Good piece looking at higher ed industry in the context of current economic turmoil/stimulus plan and longer term economic and social trends. Highlights speeches by Arne Duncan and Lamar Alexander at the ACE meetings in Washington. Here are two longish snippets:
Duncan, who is new both to higher education and to Washington, was full of praise for colleges in his speech, which was televised by C-Span. He acknowledged that there were problems — low graduation rates, prices rising out of reach of many Americans, too many inadequate teachers being turned out by colleges of education — but he raised those issues in the context of ensuring that the country continues to have “the greatest higher education system in the world.”
And to the delight of the audience, he not only applauded the fact that the economic stimulus bill “includes a historic level of one-time education funding” that could double the budget of the Education Department for the next two years, but strongly suggested, in the speech and in comments to reporters afterwards, that the Obama administration would push to restore proposed spending on higher education that was cut from the version of the package that the Senate endorsed Monday. News reports had indicated that White House officials were heavily involved in the deliberations in which a group of Senate moderates crafted a proposal to cut more than $100 billion from the chamber’s stimulus bill, leaving the impression that the the Obama administration might line up behind the Senate bill.
But in his comments Monday, Duncan noted that the Senate had included “only half of what the House approved” ($39 billion vs. $79 billion) in terms of the “stabilization fund” designed to help states plug major holes in their education budgets. The Senate version, he said, contains “not nearly as much as we need,” and during the process in which Congress reconciles differences between the two bills, he said, “we need to push for every dollar we can get because public universities and community colleges desperately need that money to avert cuts.” He added: “This is not just good education policy. It’s good economic policy.”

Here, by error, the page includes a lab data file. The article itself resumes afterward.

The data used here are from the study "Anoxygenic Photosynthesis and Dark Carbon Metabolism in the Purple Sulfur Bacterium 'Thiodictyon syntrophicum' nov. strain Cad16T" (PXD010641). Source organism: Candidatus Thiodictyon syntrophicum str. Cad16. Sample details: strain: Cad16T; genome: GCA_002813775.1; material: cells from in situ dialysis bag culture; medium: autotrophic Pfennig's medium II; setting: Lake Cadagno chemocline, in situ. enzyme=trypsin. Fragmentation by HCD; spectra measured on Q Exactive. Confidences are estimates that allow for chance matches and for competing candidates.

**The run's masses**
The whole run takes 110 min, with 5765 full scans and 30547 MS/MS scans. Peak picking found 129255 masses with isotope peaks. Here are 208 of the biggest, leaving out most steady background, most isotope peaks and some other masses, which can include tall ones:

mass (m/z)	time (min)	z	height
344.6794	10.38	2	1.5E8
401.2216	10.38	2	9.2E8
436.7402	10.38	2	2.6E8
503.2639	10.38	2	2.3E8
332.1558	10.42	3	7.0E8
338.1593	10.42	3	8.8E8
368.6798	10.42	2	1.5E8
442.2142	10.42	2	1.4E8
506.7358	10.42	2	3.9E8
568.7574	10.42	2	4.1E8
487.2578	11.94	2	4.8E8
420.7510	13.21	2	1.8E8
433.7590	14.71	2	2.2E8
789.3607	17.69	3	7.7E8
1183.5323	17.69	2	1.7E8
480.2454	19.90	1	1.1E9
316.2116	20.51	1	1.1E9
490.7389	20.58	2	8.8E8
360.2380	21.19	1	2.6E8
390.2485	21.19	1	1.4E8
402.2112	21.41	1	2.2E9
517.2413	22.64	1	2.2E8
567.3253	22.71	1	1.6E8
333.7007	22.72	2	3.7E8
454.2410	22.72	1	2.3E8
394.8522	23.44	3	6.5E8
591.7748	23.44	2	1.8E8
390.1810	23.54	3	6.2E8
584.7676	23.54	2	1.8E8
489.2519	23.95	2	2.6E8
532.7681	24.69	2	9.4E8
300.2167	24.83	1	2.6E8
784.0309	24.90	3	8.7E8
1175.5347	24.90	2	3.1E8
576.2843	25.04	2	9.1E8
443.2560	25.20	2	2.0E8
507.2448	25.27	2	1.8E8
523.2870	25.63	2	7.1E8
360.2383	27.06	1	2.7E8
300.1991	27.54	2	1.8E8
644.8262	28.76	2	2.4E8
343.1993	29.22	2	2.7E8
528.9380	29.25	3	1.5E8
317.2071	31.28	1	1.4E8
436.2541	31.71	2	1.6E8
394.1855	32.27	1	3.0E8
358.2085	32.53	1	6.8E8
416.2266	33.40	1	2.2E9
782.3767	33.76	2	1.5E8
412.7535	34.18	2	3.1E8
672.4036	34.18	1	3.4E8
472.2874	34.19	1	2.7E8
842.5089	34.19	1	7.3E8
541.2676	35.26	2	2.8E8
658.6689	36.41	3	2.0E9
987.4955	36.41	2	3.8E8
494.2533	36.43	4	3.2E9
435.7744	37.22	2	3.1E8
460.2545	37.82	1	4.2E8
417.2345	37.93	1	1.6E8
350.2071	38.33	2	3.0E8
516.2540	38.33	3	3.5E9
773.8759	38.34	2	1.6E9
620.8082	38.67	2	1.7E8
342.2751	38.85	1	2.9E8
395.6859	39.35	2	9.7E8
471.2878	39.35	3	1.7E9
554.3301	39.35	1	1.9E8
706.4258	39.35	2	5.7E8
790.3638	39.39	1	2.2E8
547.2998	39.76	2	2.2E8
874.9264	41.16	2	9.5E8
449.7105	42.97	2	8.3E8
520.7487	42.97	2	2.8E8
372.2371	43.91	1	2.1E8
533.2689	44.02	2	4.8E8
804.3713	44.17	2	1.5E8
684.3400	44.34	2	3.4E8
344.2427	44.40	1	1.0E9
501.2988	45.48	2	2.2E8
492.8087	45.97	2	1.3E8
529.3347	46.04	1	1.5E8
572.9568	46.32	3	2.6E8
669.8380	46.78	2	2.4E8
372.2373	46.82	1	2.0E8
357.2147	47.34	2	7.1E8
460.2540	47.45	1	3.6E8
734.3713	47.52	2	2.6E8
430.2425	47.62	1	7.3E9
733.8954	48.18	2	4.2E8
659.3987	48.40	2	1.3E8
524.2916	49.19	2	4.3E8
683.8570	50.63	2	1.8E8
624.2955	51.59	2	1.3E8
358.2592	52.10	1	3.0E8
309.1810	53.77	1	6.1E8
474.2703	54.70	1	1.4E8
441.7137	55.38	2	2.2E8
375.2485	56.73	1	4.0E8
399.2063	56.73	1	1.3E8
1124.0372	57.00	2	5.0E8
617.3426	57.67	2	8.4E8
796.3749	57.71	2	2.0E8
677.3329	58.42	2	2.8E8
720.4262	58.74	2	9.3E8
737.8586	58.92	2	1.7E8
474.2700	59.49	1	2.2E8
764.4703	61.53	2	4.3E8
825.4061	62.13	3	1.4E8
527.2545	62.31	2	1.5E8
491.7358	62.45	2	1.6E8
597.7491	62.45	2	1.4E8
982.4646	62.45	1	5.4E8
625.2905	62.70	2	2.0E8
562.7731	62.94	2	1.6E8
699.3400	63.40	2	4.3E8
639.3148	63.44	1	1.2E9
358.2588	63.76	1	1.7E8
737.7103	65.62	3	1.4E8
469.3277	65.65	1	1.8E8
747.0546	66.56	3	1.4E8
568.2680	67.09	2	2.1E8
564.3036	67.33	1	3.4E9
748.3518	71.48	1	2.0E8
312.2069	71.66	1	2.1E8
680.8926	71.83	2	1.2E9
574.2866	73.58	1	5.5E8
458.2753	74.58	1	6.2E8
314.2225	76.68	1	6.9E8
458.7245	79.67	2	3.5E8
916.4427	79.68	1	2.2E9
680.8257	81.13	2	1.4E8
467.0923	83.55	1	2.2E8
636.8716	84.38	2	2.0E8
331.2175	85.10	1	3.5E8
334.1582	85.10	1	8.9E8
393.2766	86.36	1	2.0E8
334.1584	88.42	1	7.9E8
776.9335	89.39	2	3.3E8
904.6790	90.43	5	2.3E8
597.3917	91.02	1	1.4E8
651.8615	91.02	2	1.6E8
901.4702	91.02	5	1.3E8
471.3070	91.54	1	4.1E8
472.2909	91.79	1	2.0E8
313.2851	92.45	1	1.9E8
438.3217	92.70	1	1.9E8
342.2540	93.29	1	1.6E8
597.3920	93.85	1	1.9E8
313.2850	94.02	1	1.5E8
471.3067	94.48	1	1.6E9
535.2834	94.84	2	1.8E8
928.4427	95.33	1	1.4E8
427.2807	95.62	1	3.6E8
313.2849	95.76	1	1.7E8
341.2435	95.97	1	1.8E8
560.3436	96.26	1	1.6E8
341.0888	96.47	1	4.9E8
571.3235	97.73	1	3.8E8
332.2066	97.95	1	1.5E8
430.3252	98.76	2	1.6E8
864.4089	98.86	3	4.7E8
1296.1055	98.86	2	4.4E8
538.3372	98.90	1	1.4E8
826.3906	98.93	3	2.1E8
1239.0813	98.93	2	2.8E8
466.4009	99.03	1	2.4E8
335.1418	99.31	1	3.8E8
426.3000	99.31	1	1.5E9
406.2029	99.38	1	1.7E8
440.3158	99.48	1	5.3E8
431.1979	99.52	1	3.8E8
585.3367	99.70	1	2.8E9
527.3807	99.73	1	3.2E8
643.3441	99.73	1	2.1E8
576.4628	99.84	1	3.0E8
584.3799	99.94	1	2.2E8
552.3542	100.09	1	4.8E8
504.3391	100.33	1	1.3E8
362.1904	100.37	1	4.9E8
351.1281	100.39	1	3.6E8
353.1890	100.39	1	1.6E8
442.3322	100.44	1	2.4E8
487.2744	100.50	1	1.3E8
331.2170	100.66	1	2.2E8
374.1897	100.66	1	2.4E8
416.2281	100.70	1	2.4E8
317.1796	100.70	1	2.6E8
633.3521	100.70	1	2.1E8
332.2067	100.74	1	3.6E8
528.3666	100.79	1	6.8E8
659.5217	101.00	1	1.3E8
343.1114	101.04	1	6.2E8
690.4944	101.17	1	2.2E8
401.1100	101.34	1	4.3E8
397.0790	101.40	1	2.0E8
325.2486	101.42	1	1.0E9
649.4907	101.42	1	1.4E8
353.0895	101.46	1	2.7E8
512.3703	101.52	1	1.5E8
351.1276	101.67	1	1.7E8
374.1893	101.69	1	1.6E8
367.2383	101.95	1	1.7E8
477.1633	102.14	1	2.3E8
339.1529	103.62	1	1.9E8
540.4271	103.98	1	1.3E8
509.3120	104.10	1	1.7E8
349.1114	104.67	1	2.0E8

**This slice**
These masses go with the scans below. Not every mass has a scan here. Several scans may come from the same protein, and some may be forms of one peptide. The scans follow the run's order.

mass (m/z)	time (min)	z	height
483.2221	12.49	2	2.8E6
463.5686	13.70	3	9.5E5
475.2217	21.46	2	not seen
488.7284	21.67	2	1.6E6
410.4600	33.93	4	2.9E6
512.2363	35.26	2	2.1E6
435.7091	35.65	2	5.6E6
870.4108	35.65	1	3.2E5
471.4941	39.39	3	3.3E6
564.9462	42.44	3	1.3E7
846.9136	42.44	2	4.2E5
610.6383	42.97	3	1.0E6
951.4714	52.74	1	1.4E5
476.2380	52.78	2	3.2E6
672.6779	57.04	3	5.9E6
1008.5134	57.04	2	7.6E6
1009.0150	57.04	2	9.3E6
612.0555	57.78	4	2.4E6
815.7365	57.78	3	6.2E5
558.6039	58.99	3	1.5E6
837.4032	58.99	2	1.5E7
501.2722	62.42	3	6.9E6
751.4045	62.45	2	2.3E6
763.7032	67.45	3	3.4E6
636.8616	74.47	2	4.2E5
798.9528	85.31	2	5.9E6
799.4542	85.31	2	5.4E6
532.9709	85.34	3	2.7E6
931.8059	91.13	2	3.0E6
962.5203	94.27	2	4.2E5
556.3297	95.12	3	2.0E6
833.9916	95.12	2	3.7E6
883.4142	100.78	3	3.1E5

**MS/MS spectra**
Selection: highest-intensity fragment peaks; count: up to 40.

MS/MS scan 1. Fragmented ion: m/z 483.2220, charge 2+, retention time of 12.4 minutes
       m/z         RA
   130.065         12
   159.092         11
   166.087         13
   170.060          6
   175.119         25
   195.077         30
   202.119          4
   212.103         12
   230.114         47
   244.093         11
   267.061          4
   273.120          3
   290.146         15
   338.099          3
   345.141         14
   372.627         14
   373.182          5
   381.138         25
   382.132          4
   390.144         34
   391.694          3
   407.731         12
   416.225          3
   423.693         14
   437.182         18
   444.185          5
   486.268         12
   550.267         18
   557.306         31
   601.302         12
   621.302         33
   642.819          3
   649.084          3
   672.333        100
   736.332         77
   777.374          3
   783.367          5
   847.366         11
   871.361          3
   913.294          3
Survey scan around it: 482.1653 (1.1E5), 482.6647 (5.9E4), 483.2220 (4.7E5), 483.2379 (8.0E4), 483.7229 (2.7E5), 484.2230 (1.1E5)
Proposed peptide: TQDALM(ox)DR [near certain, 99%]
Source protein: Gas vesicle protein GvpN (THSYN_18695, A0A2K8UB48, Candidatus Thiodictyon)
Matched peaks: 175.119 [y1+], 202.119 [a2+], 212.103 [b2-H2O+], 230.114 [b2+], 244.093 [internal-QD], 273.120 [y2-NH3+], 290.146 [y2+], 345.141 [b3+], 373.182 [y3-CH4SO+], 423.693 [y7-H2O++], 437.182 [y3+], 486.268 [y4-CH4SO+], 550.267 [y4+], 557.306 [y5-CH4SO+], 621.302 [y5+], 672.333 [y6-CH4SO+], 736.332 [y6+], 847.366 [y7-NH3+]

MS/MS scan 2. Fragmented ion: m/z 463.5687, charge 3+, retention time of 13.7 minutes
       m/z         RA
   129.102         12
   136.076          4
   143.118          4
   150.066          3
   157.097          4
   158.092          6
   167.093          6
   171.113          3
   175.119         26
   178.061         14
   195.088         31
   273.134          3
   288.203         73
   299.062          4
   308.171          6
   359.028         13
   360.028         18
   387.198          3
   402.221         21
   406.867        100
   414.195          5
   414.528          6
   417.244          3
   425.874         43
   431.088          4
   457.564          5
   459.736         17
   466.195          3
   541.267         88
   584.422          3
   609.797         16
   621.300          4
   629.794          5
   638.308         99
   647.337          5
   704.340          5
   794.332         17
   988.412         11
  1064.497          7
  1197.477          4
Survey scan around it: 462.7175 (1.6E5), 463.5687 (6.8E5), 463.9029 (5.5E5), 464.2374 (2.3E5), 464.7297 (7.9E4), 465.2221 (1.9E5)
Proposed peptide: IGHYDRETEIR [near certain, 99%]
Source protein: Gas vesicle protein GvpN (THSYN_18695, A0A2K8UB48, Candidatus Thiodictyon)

And here is some more:
In his own talk, Alexander made it clear that he is not at all confident that the stimulus bill will be good for higher education, or for the country. Doubling the budget for the Education Department “without any discussion at all … about whether we should innovate” could actually deter colleges from the kind of innovation that the Republican senator said he believes is necessary if higher education is to avoid the fate that befell America’s automobile industry. (Alexander said he had just been reading David Halberstam’s The Reckoning, from 1986.)
That industry, Alexander said, ignored the warning from the former Michigan governor George Romney that “there is nothing as vulnerable as entrenched success,” and higher education, long the envy of the world, risks losing its place if colleges do not find ways to lower what they charge students without impairing their quality.
Alexander is an adept politician, a trait he made clear that he learned — or at least sharpened — while he was president of the University of Tennessee. He won over the audience at the start of his speech with one of his favorite props: the five-foot-tall stack of boxes that, he said, contain the flood of federal regulations that govern colleges. Despite his best efforts, Alexander said, the Higher Education Act renewal that Congress passed last year will double that stack. While college leaders may be concerned about finances now, Alexander said, overregulation is really the “biggest threat” to a higher education system that is “one thing in our country that works and works well — our secret weapon” in the international race for economic superiority.